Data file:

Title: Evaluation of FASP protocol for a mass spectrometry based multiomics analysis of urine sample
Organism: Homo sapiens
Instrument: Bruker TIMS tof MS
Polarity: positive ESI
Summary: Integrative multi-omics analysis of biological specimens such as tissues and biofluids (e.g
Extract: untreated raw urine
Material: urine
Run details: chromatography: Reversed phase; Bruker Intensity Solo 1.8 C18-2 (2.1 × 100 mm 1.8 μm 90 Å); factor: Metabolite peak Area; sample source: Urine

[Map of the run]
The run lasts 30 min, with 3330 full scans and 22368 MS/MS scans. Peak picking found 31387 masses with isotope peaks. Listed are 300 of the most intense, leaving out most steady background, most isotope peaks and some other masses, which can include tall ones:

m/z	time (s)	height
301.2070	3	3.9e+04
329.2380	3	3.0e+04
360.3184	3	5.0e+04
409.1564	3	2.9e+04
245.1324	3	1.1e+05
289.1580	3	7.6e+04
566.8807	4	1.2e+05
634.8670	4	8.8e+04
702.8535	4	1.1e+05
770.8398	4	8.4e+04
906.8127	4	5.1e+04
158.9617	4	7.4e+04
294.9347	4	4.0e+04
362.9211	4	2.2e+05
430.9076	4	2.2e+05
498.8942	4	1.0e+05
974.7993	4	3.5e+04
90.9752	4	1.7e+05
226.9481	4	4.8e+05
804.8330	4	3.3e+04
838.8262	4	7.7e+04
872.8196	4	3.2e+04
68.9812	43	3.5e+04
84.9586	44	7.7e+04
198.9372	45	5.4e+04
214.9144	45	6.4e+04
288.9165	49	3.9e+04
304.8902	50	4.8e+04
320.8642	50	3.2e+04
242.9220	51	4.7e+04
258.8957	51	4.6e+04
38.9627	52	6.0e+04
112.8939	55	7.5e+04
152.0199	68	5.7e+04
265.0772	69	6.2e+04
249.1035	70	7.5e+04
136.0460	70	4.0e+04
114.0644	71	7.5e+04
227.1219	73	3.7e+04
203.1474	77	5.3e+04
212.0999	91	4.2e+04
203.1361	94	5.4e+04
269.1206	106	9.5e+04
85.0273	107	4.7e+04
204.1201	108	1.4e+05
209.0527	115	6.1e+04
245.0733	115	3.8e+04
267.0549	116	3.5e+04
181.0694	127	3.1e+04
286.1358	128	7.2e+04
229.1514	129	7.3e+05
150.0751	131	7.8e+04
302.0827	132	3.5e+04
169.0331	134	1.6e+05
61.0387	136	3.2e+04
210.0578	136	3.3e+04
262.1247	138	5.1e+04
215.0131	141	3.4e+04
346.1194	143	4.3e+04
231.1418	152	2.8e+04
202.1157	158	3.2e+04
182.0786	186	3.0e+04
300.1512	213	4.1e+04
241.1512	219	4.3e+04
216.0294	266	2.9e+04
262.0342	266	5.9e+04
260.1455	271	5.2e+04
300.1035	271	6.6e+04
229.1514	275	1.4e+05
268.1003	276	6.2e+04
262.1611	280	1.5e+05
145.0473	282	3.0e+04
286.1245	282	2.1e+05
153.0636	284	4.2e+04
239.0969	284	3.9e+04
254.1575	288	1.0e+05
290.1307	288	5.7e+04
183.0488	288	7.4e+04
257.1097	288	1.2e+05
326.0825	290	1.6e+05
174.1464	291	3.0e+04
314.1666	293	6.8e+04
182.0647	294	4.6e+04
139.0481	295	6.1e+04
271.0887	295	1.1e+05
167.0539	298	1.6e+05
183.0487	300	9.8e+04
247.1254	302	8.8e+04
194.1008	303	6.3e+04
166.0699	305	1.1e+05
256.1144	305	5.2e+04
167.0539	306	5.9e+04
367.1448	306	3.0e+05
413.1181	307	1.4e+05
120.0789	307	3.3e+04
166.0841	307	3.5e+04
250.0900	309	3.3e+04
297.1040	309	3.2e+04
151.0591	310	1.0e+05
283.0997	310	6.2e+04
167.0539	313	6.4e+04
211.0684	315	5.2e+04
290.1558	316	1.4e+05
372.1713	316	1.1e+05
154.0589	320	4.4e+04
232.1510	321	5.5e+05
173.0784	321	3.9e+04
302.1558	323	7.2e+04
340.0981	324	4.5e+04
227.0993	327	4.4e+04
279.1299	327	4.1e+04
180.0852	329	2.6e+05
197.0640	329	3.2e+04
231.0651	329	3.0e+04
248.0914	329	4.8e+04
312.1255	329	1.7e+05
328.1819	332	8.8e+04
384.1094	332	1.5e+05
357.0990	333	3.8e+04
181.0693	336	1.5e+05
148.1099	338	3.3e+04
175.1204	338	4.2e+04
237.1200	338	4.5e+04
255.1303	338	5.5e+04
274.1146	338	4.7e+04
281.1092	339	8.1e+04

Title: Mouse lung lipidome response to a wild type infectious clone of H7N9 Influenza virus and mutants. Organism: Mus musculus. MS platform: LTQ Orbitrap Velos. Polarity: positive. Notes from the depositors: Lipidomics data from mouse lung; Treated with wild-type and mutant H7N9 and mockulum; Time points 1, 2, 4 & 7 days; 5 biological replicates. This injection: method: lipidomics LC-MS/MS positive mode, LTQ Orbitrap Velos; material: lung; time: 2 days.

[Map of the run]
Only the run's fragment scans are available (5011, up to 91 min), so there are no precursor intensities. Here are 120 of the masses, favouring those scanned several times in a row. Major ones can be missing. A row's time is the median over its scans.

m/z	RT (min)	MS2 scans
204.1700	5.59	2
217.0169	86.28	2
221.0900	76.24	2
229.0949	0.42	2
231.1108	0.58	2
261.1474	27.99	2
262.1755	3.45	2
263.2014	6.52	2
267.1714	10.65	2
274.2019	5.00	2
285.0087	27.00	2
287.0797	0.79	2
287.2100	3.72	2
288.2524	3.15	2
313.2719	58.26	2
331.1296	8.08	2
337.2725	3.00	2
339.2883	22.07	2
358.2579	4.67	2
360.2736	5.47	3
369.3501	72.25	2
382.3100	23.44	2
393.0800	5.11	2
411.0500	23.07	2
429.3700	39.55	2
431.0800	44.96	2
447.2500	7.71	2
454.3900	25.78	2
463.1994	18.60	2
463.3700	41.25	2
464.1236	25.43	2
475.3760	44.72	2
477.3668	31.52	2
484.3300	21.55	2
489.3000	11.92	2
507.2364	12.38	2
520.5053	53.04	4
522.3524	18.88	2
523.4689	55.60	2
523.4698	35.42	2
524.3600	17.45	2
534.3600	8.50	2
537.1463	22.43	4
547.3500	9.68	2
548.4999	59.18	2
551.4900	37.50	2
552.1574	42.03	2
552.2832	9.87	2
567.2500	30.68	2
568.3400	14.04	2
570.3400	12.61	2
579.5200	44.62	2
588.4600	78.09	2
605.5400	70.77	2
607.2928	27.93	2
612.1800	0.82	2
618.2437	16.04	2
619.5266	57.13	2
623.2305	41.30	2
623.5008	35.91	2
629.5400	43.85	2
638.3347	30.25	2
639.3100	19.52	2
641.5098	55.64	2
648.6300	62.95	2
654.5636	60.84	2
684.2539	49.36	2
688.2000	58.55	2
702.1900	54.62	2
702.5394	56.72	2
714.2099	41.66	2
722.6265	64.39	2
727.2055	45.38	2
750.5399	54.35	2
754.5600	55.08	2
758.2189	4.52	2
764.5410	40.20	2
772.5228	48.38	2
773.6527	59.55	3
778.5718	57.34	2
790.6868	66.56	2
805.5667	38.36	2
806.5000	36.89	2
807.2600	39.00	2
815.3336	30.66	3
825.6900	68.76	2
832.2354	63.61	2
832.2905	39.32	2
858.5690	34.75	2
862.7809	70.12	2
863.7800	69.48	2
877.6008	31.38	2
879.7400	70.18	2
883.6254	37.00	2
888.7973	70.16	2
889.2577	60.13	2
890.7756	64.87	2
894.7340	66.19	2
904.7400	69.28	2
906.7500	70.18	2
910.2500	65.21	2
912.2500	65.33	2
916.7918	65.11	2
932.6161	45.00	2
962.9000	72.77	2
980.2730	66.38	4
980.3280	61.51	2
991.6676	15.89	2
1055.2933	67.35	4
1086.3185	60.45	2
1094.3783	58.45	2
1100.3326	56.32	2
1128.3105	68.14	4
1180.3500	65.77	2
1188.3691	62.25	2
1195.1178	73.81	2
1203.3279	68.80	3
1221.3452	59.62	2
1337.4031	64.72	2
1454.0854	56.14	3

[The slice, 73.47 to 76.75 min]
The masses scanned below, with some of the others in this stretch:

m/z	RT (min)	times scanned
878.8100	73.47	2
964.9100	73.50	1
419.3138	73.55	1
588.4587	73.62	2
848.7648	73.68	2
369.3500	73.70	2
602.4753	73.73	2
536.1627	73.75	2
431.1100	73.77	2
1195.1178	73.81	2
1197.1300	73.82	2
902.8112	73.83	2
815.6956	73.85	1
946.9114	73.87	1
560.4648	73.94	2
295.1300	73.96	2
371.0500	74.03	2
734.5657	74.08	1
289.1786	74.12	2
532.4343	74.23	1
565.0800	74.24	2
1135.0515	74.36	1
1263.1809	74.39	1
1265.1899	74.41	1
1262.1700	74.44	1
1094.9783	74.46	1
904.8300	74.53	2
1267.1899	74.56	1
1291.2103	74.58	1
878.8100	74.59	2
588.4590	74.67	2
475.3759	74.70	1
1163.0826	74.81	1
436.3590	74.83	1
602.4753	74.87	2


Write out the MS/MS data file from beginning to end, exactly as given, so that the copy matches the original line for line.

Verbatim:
Title: Evaluation of FASP protocol for a mass spectrometry based multiomics analysis of urine sample
Organism: Homo sapiens
Instrument: Bruker TIMS tof MS
Polarity: positive ESI
Summary: Integrative multi-omics analysis of biological specimens such as tissues and biofluids (e.g
Extract: untreated raw urine
Material: urine
Run details: chromatography: Reversed phase; Bruker Intensity Solo 1.8 C18-2 (2.1 × 100 mm 1.8 μm 90 Å); factor: Metabolite peak Area; sample source: Urine

[Map of the run]
The run lasts 30 min, with 3330 full scans and 22368 MS/MS scans. Peak picking found 31387 masses with isotope peaks. Listed are 300 of the most intense, leaving out most steady background, most isotope peaks and some other masses, which can include tall ones:

m/z	time (s)	height
301.2070	3	3.9e+04
329.2380	3	3.0e+04
360.3184	3	5.0e+04
409.1564	3	2.9e+04
245.1324	3	1.1e+05
289.1580	3	7.6e+04
566.8807	4	1.2e+05
634.8670	4	8.8e+04
702.8535	4	1.1e+05
770.8398	4	8.4e+04
906.8127	4	5.1e+04
158.9617	4	7.4e+04
294.9347	4	4.0e+04
362.9211	4	2.2e+05
430.9076	4	2.2e+05
498.8942	4	1.0e+05
974.7993	4	3.5e+04
90.9752	4	1.7e+05
226.9481	4	4.8e+05
804.8330	4	3.3e+04
838.8262	4	7.7e+04
872.8196	4	3.2e+04
68.9812	43	3.5e+04
84.9586	44	7.7e+04
198.9372	45	5.4e+04
214.9144	45	6.4e+04
288.9165	49	3.9e+04
304.8902	50	4.8e+04
320.8642	50	3.2e+04
242.9220	51	4.7e+04
258.8957	51	4.6e+04
38.9627	52	6.0e+04
112.8939	55	7.5e+04
152.0199	68	5.7e+04
265.0772	69	6.2e+04
249.1035	70	7.5e+04
136.0460	70	4.0e+04
114.0644	71	7.5e+04
227.1219	73	3.7e+04
203.1474	77	5.3e+04
212.0999	91	4.2e+04
203.1361	94	5.4e+04
269.1206	106	9.5e+04
85.0273	107	4.7e+04
204.1201	108	1.4e+05
209.0527	115	6.1e+04
245.0733	115	3.8e+04
267.0549	116	3.5e+04
181.0694	127	3.1e+04
286.1358	128	7.2e+04
229.1514	129	7.3e+05
150.0751	131	7.8e+04
302.0827	132	3.5e+04
169.0331	134	1.6e+05
61.0387	136	3.2e+04
210.0578	136	3.3e+04
262.1247	138	5.1e+04
215.0131	141	3.4e+04
346.1194	143	4.3e+04
231.1418	152	2.8e+04
202.1157	158	3.2e+04
182.0786	186	3.0e+04
300.1512	213	4.1e+04
241.1512	219	4.3e+04
216.0294	266	2.9e+04
262.0342	266	5.9e+04
260.1455	271	5.2e+04
300.1035	271	6.6e+04
229.1514	275	1.4e+05
268.1003	276	6.2e+04
262.1611	280	1.5e+05
145.0473	282	3.0e+04
286.1245	282	2.1e+05
153.0636	284	4.2e+04
239.0969	284	3.9e+04
254.1575	288	1.0e+05
290.1307	288	5.7e+04
183.0488	288	7.4e+04
257.1097	288	1.2e+05
326.0825	290	1.6e+05
174.1464	291	3.0e+04
314.1666	293	6.8e+04
182.0647	294	4.6e+04
139.0481	295	6.1e+04
271.0887	295	1.1e+05
167.0539	298	1.6e+05
183.0487	300	9.8e+04
247.1254	302	8.8e+04
194.1008	303	6.3e+04
166.0699	305	1.1e+05
256.1144	305	5.2e+04
167.0539	306	5.9e+04
367.1448	306	3.0e+05
413.1181	307	1.4e+05
120.0789	307	3.3e+04
166.0841	307	3.5e+04
250.0900	309	3.3e+04
297.1040	309	3.2e+04
151.0591	310	1.0e+05
283.0997	310	6.2e+04
167.0539	313	6.4e+04
211.0684	315	5.2e+04
290.1558	316	1.4e+05
372.1713	316	1.1e+05
154.0589	320	4.4e+04
232.1510	321	5.5e+05
173.0784	321	3.9e+04
302.1558	323	7.2e+04
340.0981	324	4.5e+04
227.0993	327	4.4e+04
279.1299	327	4.1e+04
180.0852	329	2.6e+05
197.0640	329	3.2e+04
231.0651	329	3.0e+04
248.0914	329	4.8e+04
312.1255	329	1.7e+05
328.1819	332	8.8e+04
384.1094	332	1.5e+05
357.0990	333	3.8e+04
181.0693	336	1.5e+05
148.1099	338	3.3e+04
175.1204	338	4.2e+04
237.1200	338	4.5e+04
255.1303	338	5.5e+04
274.1146	338	4.7e+04
281.1092	339	8.1e+04

Title: Mouse lung lipidome response to a wild type infectious clone of H7N9 Influenza virus and mutants. Organism: Mus musculus. MS platform: LTQ Orbitrap Velos. Polarity: positive. Notes from the depositors: Lipidomics data from mouse lung; Treated with wild-type and mutant H7N9 and mockulum; Time points 1, 2, 4 & 7 days; 5 biological replicates. This injection: method: lipidomics LC-MS/MS positive mode, LTQ Orbitrap Velos; material: lung; time: 2 days.

[Map of the run]
Only the run's fragment scans are available (5011, up to 91 min), so there are no precursor intensities. Here are 120 of the masses, favouring those scanned several times in a row. Major ones can be missing. A row's time is the median over its scans.

m/z	RT (min)	MS2 scans
204.1700	5.59	2
217.0169	86.28	2
221.0900	76.24	2
229.0949	0.42	2
231.1108	0.58	2
261.1474	27.99	2
262.1755	3.45	2
263.2014	6.52	2
267.1714	10.65	2
274.2019	5.00	2
285.0087	27.00	2
287.0797	0.79	2
287.2100	3.72	2
288.2524	3.15	2
313.2719	58.26	2
331.1296	8.08	2
337.2725	3.00	2
339.2883	22.07	2
358.2579	4.67	2
360.2736	5.47	3
369.3501	72.25	2
382.3100	23.44	2
393.0800	5.11	2
411.0500	23.07	2
429.3700	39.55	2
431.0800	44.96	2
447.2500	7.71	2
454.3900	25.78	2
463.1994	18.60	2
463.3700	41.25	2
464.1236	25.43	2
475.3760	44.72	2
477.3668	31.52	2
484.3300	21.55	2
489.3000	11.92	2
507.2364	12.38	2
520.5053	53.04	4
522.3524	18.88	2
523.4689	55.60	2
523.4698	35.42	2
524.3600	17.45	2
534.3600	8.50	2
537.1463	22.43	4
547.3500	9.68	2
548.4999	59.18	2
551.4900	37.50	2
552.1574	42.03	2
552.2832	9.87	2
567.2500	30.68	2
568.3400	14.04	2
570.3400	12.61	2
579.5200	44.62	2
588.4600	78.09	2
605.5400	70.77	2
607.2928	27.93	2
612.1800	0.82	2
618.2437	16.04	2
619.5266	57.13	2
623.2305	41.30	2
623.5008	35.91	2
629.5400	43.85	2
638.3347	30.25	2
639.3100	19.52	2
641.5098	55.64	2
648.6300	62.95	2
654.5636	60.84	2
684.2539	49.36	2
688.2000	58.55	2
702.1900	54.62	2
702.5394	56.72	2
714.2099	41.66	2
722.6265	64.39	2
727.2055	45.38	2
750.5399	54.35	2
754.5600	55.08	2
758.2189	4.52	2
764.5410	40.20	2
772.5228	48.38	2
773.6527	59.55	3
778.5718	57.34	2
790.6868	66.56	2
805.5667	38.36	2
806.5000	36.89	2
807.2600	39.00	2
815.3336	30.66	3
825.6900	68.76	2
832.2354	63.61	2
832.2905	39.32	2
858.5690	34.75	2
862.7809	70.12	2
863.7800	69.48	2
877.6008	31.38	2
879.7400	70.18	2
883.6254	37.00	2
888.7973	70.16	2
889.2577	60.13	2
890.7756	64.87	2
894.7340	66.19	2
904.7400	69.28	2
906.7500	70.18	2
910.2500	65.21	2
912.2500	65.33	2
916.7918	65.11	2
932.6161	45.00	2
962.9000	72.77	2
980.2730	66.38	4
980.3280	61.51	2
991.6676	15.89	2
1055.2933	67.35	4
1086.3185	60.45	2
1094.3783	58.45	2
1100.3326	56.32	2
1128.3105	68.14	4
1180.3500	65.77	2
1188.3691	62.25	2
1195.1178	73.81	2
1203.3279	68.80	3
1221.3452	59.62	2
1337.4031	64.72	2
1454.0854	56.14	3

[The slice, 73.47 to 76.75 min]
The masses scanned below, with some of the others in this stretch:

m/z	RT (min)	times scanned
878.8100	73.47	2
964.9100	73.50	1
419.3138	73.55	1
588.4587	73.62	2
848.7648	73.68	2
369.3500	73.70	2
602.4753	73.73	2
536.1627	73.75	2
431.1100	73.77	2
1195.1178	73.81	2
1197.1300	73.82	2
902.8112	73.83	2
815.6956	73.85	1
946.9114	73.87	1
560.4648	73.94	2
295.1300	73.96	2
371.0500	74.03	2
734.5657	74.08	1
289.1786	74.12	2
532.4343	74.23	1
565.0800	74.24	2
1135.0515	74.36	1
1263.1809	74.39	1
1265.1899	74.41	1
1262.1700	74.44	1
1094.9783	74.46	1
904.8300	74.53	2
1267.1899	74.56	1
1291.2103	74.58	1
878.8100	74.59	2
588.4590	74.67	2
475.3759	74.70	1
1163.0826	74.81	1
436.3590	74.83	1
602.4753	74.87	2